Africom Bids Farewell to Ward, Welcomes Ham

SINDELFINGEN, Ger­many, March 9, 2011 — The Defense Department’s newest com­bat­ant com­mand bid farewell to its inau­gur­al com­man­der here today.
Army Gen. William E. “Kip” Ward passed the reins of U.S. Africa Com­mand to Army Gen. Carter F. Ham after near­ly three years at the helm.

Defense Sec­re­tary Robert M. Gates offi­ci­at­ed at the cer­e­mo­ny and spoke to the audi­ence at the Sin­delfin­gen city hall near Africom’s head­quar­ters in Stuttgart. 

“First and fore­most, I’d like to thank the men and women serv­ing at Africom who, under Gen­er­al Ward’s lead­er­ship, suc­cess­ful­ly tack­led the chal­lenge of set­ting up a new com­bat­ant com­mand,” Gates said. “The first leader of any orga­ni­za­tion defines it more than any other. 

“In under three years, Gen­er­al Ward has forged a com­mand that ably pro­tects vital U.S. inter­ests, pro­motes sta­bil­i­ty and builds key capa­bil­i­ties among our allies,” Gates added. The sec­re­tary praised Ward’s decades of ser­vice, which includ­ed 13 com­mand and numer­ous staff assignments. 

“When we first announced the cre­ation of Africom, with its region­al focus and insti­tu­tion­al inclu­sion of State and [U.S. Agency for Inter­na­tion­al Devel­op­ment] per­son­nel, there was — to put it mild­ly — a cer­tain amount of skep­ti­cism,” Gates said. 

As he said then and still believes, the sec­re­tary not­ed, “When crime, ter­ror­ism, nat­ur­al dis­as­ters, eco­nom­ic tur­moil, eth­nic fis­sures and dis­ease can be just as desta­bi­liz­ing as tra­di­tion­al mil­i­tary threats, we need to fuse old under­stand­ings of secu­ri­ty with new con­cepts of how secu­ri­ty, sta­bil­i­ty and devel­op­ment go hand in hand.” 

Ward put those con­cepts into action as com­man­der, Gates said, and Ham will be an able successor. 

Africom stood up in Octo­ber 2007 and assumed oper­a­tional over­sight of U.S. human­i­tar­i­an assis­tance and coun­tert­er­ror­ism efforts across the African con­ti­nent, which includes more than 50 nations and more than a bil­lion people.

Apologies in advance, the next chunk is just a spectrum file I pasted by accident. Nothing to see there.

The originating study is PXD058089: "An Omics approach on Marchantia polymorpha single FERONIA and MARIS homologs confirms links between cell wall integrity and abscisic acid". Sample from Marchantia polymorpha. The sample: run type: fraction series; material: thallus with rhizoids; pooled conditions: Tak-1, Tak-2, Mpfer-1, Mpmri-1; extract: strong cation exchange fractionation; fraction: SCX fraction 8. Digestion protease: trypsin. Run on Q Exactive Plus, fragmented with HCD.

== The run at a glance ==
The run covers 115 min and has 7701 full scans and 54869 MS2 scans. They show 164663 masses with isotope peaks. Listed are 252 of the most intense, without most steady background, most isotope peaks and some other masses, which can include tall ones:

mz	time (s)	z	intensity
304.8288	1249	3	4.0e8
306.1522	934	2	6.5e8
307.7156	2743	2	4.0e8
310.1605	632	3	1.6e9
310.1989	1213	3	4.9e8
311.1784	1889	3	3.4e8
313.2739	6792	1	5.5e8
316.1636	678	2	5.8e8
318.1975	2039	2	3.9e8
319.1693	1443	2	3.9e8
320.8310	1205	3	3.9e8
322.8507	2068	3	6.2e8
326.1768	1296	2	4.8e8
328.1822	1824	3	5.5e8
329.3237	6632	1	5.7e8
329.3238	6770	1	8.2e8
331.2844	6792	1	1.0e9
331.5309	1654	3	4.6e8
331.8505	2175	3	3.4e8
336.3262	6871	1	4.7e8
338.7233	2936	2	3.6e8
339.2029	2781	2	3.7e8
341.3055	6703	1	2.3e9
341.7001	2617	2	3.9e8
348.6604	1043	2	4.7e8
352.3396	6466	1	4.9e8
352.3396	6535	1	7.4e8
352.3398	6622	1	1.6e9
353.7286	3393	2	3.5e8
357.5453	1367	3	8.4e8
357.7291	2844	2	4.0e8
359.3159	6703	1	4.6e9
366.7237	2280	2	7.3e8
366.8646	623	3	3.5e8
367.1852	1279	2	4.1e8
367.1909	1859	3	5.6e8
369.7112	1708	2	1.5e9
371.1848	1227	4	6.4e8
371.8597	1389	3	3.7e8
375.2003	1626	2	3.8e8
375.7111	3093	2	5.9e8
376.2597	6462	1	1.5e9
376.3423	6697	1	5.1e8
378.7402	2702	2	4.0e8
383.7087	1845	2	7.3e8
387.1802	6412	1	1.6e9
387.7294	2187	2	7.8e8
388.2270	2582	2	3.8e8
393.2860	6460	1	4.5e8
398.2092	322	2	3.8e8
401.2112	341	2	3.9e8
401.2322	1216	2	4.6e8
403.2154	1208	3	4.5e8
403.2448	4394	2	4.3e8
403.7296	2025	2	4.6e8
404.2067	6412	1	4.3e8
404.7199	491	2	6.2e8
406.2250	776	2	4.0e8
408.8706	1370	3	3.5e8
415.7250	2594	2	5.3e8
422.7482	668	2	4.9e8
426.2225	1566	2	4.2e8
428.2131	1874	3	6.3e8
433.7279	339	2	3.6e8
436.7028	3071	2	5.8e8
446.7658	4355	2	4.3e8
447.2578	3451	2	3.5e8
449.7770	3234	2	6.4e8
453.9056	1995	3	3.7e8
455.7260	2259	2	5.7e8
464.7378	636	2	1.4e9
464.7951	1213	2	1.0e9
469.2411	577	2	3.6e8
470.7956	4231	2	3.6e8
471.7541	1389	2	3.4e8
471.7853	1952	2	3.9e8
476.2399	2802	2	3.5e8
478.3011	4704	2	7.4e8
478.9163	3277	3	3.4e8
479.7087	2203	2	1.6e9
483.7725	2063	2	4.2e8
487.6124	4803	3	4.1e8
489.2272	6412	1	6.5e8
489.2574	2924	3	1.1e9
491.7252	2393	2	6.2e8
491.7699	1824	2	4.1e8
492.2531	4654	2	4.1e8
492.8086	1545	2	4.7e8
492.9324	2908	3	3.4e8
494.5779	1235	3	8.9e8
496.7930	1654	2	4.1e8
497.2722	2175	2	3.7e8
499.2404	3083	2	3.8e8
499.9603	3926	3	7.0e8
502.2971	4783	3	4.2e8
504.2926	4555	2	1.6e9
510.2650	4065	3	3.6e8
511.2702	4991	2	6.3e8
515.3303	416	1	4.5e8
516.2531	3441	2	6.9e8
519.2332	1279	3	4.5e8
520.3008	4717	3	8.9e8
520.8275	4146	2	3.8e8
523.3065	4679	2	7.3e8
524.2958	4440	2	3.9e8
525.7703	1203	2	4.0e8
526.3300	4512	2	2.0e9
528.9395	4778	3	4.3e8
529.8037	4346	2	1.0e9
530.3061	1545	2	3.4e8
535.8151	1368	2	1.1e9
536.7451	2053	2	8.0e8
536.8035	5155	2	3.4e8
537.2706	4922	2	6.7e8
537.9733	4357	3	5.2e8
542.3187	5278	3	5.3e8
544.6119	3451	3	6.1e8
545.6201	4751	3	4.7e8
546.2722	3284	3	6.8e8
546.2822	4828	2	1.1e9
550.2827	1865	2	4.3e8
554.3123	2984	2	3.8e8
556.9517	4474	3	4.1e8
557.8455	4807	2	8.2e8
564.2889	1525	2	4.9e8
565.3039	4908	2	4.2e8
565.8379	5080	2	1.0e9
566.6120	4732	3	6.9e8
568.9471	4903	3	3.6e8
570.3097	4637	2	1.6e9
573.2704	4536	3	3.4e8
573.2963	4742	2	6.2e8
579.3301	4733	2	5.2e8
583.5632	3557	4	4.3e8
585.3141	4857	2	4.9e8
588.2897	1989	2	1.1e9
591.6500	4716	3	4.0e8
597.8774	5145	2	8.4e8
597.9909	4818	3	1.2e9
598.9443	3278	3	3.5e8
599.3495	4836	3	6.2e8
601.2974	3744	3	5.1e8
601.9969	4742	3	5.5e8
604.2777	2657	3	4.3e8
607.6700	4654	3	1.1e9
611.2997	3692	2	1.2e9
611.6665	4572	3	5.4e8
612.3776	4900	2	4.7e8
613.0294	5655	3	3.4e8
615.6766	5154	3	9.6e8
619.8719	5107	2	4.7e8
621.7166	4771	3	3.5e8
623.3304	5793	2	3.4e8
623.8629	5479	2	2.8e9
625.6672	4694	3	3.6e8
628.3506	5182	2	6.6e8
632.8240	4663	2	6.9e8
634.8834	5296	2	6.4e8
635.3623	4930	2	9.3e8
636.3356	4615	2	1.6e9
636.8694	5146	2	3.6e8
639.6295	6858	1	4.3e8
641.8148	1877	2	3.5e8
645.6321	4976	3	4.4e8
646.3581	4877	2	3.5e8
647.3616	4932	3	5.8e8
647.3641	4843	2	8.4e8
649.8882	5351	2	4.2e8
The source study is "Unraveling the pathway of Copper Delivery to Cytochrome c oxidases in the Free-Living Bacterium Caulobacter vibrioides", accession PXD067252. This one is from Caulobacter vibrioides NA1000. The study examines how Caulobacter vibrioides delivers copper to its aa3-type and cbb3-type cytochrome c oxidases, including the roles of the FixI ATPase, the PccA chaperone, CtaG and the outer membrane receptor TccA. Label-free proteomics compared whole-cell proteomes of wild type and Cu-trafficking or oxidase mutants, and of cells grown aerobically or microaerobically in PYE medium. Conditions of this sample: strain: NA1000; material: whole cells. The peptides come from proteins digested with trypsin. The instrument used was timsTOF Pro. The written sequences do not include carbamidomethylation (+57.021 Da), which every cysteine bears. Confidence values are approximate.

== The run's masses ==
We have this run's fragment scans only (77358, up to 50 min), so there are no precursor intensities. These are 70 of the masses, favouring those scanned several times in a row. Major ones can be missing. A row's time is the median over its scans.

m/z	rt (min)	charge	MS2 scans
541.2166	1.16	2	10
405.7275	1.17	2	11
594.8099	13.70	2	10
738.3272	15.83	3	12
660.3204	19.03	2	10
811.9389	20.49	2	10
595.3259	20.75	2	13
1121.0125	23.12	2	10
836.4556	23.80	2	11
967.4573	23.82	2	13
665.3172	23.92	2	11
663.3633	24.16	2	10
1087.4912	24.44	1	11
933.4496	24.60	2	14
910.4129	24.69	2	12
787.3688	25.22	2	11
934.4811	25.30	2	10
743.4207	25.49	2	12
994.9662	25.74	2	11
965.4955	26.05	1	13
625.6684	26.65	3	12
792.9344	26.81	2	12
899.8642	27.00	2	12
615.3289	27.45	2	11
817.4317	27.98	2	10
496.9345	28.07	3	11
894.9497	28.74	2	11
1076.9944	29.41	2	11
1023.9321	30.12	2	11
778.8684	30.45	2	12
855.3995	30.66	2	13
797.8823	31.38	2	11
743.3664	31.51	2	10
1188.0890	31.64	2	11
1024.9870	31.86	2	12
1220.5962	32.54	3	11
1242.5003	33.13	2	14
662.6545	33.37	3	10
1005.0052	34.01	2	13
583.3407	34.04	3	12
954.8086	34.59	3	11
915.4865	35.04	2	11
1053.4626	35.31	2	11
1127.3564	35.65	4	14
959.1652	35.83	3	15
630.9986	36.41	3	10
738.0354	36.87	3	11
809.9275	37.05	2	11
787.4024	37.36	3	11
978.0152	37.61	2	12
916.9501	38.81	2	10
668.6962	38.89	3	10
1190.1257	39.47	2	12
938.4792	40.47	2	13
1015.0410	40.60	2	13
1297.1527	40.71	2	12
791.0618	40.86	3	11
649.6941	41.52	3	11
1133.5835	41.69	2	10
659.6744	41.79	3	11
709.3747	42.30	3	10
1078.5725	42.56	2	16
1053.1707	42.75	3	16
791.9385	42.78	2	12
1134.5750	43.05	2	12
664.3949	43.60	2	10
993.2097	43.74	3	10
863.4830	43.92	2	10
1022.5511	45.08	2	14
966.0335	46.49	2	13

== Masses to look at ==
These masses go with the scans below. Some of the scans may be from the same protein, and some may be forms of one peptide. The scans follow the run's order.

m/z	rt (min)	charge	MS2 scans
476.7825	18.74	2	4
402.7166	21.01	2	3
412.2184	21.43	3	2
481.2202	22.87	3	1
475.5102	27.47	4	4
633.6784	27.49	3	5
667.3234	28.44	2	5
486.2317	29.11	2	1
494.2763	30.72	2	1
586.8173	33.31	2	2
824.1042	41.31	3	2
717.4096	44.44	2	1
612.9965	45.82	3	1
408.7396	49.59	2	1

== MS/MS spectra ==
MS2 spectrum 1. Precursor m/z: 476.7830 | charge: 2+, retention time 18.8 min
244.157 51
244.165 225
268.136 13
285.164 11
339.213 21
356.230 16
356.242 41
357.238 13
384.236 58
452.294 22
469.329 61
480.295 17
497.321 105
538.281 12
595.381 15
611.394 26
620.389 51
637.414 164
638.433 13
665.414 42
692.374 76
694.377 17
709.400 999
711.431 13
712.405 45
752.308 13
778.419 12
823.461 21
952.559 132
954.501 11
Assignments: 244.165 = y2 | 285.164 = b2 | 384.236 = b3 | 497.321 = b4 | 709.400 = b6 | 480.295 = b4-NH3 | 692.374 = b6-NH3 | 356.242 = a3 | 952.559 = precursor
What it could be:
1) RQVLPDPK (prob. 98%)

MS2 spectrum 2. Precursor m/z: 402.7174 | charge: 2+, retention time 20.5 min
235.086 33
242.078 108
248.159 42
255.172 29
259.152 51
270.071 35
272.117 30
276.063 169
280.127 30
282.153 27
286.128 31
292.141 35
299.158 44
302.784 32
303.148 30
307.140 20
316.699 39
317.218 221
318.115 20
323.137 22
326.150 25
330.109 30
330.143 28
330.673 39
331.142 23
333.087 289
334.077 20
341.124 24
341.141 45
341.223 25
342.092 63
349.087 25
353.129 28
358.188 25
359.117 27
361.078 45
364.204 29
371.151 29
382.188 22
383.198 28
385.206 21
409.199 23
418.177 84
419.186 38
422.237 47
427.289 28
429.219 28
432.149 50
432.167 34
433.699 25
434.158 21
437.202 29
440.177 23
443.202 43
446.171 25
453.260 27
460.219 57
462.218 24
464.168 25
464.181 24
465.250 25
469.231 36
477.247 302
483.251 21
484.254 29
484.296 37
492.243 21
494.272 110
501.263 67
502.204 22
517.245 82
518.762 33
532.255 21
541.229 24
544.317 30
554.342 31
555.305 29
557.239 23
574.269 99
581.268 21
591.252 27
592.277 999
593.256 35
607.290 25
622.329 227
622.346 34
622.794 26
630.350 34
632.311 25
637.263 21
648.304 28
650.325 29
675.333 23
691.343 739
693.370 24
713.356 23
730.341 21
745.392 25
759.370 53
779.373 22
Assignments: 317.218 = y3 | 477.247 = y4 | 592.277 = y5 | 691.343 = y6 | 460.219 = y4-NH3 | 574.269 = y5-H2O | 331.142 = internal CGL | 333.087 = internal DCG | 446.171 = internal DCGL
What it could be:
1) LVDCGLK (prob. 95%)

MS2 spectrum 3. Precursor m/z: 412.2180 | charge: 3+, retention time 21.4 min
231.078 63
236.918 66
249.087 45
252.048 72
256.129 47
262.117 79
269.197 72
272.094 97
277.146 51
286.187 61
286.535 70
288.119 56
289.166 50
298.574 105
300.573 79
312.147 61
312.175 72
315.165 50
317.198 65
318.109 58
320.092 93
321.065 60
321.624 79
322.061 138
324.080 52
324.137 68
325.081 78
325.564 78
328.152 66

Dur­ing the cer­e­mo­ny, Gates pre­sent­ed Ward with the Defense Dis­tin­guished Ser­vice Medal, and the general’s wife, Joyce, with the Dis­tin­guished Pub­lic Ser­vice Award. 

Marine Corps Gen. James E. Cartwright, vice chair­man of the Joint Chiefs of Staff, also spoke at the cer­e­mo­ny, not­ing that Ward has served with dis­tinc­tion dur­ing his long career. “[He] has been a sol­dier for over 40 years, a states­man, a com­man­der — bat­tle-hard­ened,” Cartwright said. Ward and his spouse have done “a fan­tas­tic job” in Africom, he added. “It has been, and will be, their lega­cy,” the vice chair­man said. 

Ward spoke before offi­cial­ly hand­ing the com­mand over to Ham, and said part­ner­ship was the key to his approach as Africom commander. 

“We make a dif­fer­ence,” he said. “And not because we teach some­one how to shoot straight, or how to drop a bomb accu­rate­ly, or how to dri­ve a ship in the right direc­tion, but because by part­ner­ing with our friends and team­mates, they see the best of America.” 

Ham spoke briefly at the ceremony’s con­clu­sion, pledg­ing to con­tin­ue the command’s mis­sion to help find “African solu­tions to African secu­ri­ty challenges.” 

Ward began his mil­i­tary career as an infantry offi­cer in 1971. He has served in a vari­ety of posi­tions, includ­ing that of com­man­der from com­pa­ny to divi­sion lev­el. Ham most recent­ly served as com­man­der of U.S. Army Europe and as co-chair of the Defense Department’s spe­cial “Don’t Ask, Don’t Tell” review board. 

U.S. Depart­ment of Defense
Office of the Assis­tant Sec­re­tary of Defense (Pub­lic Affairs) 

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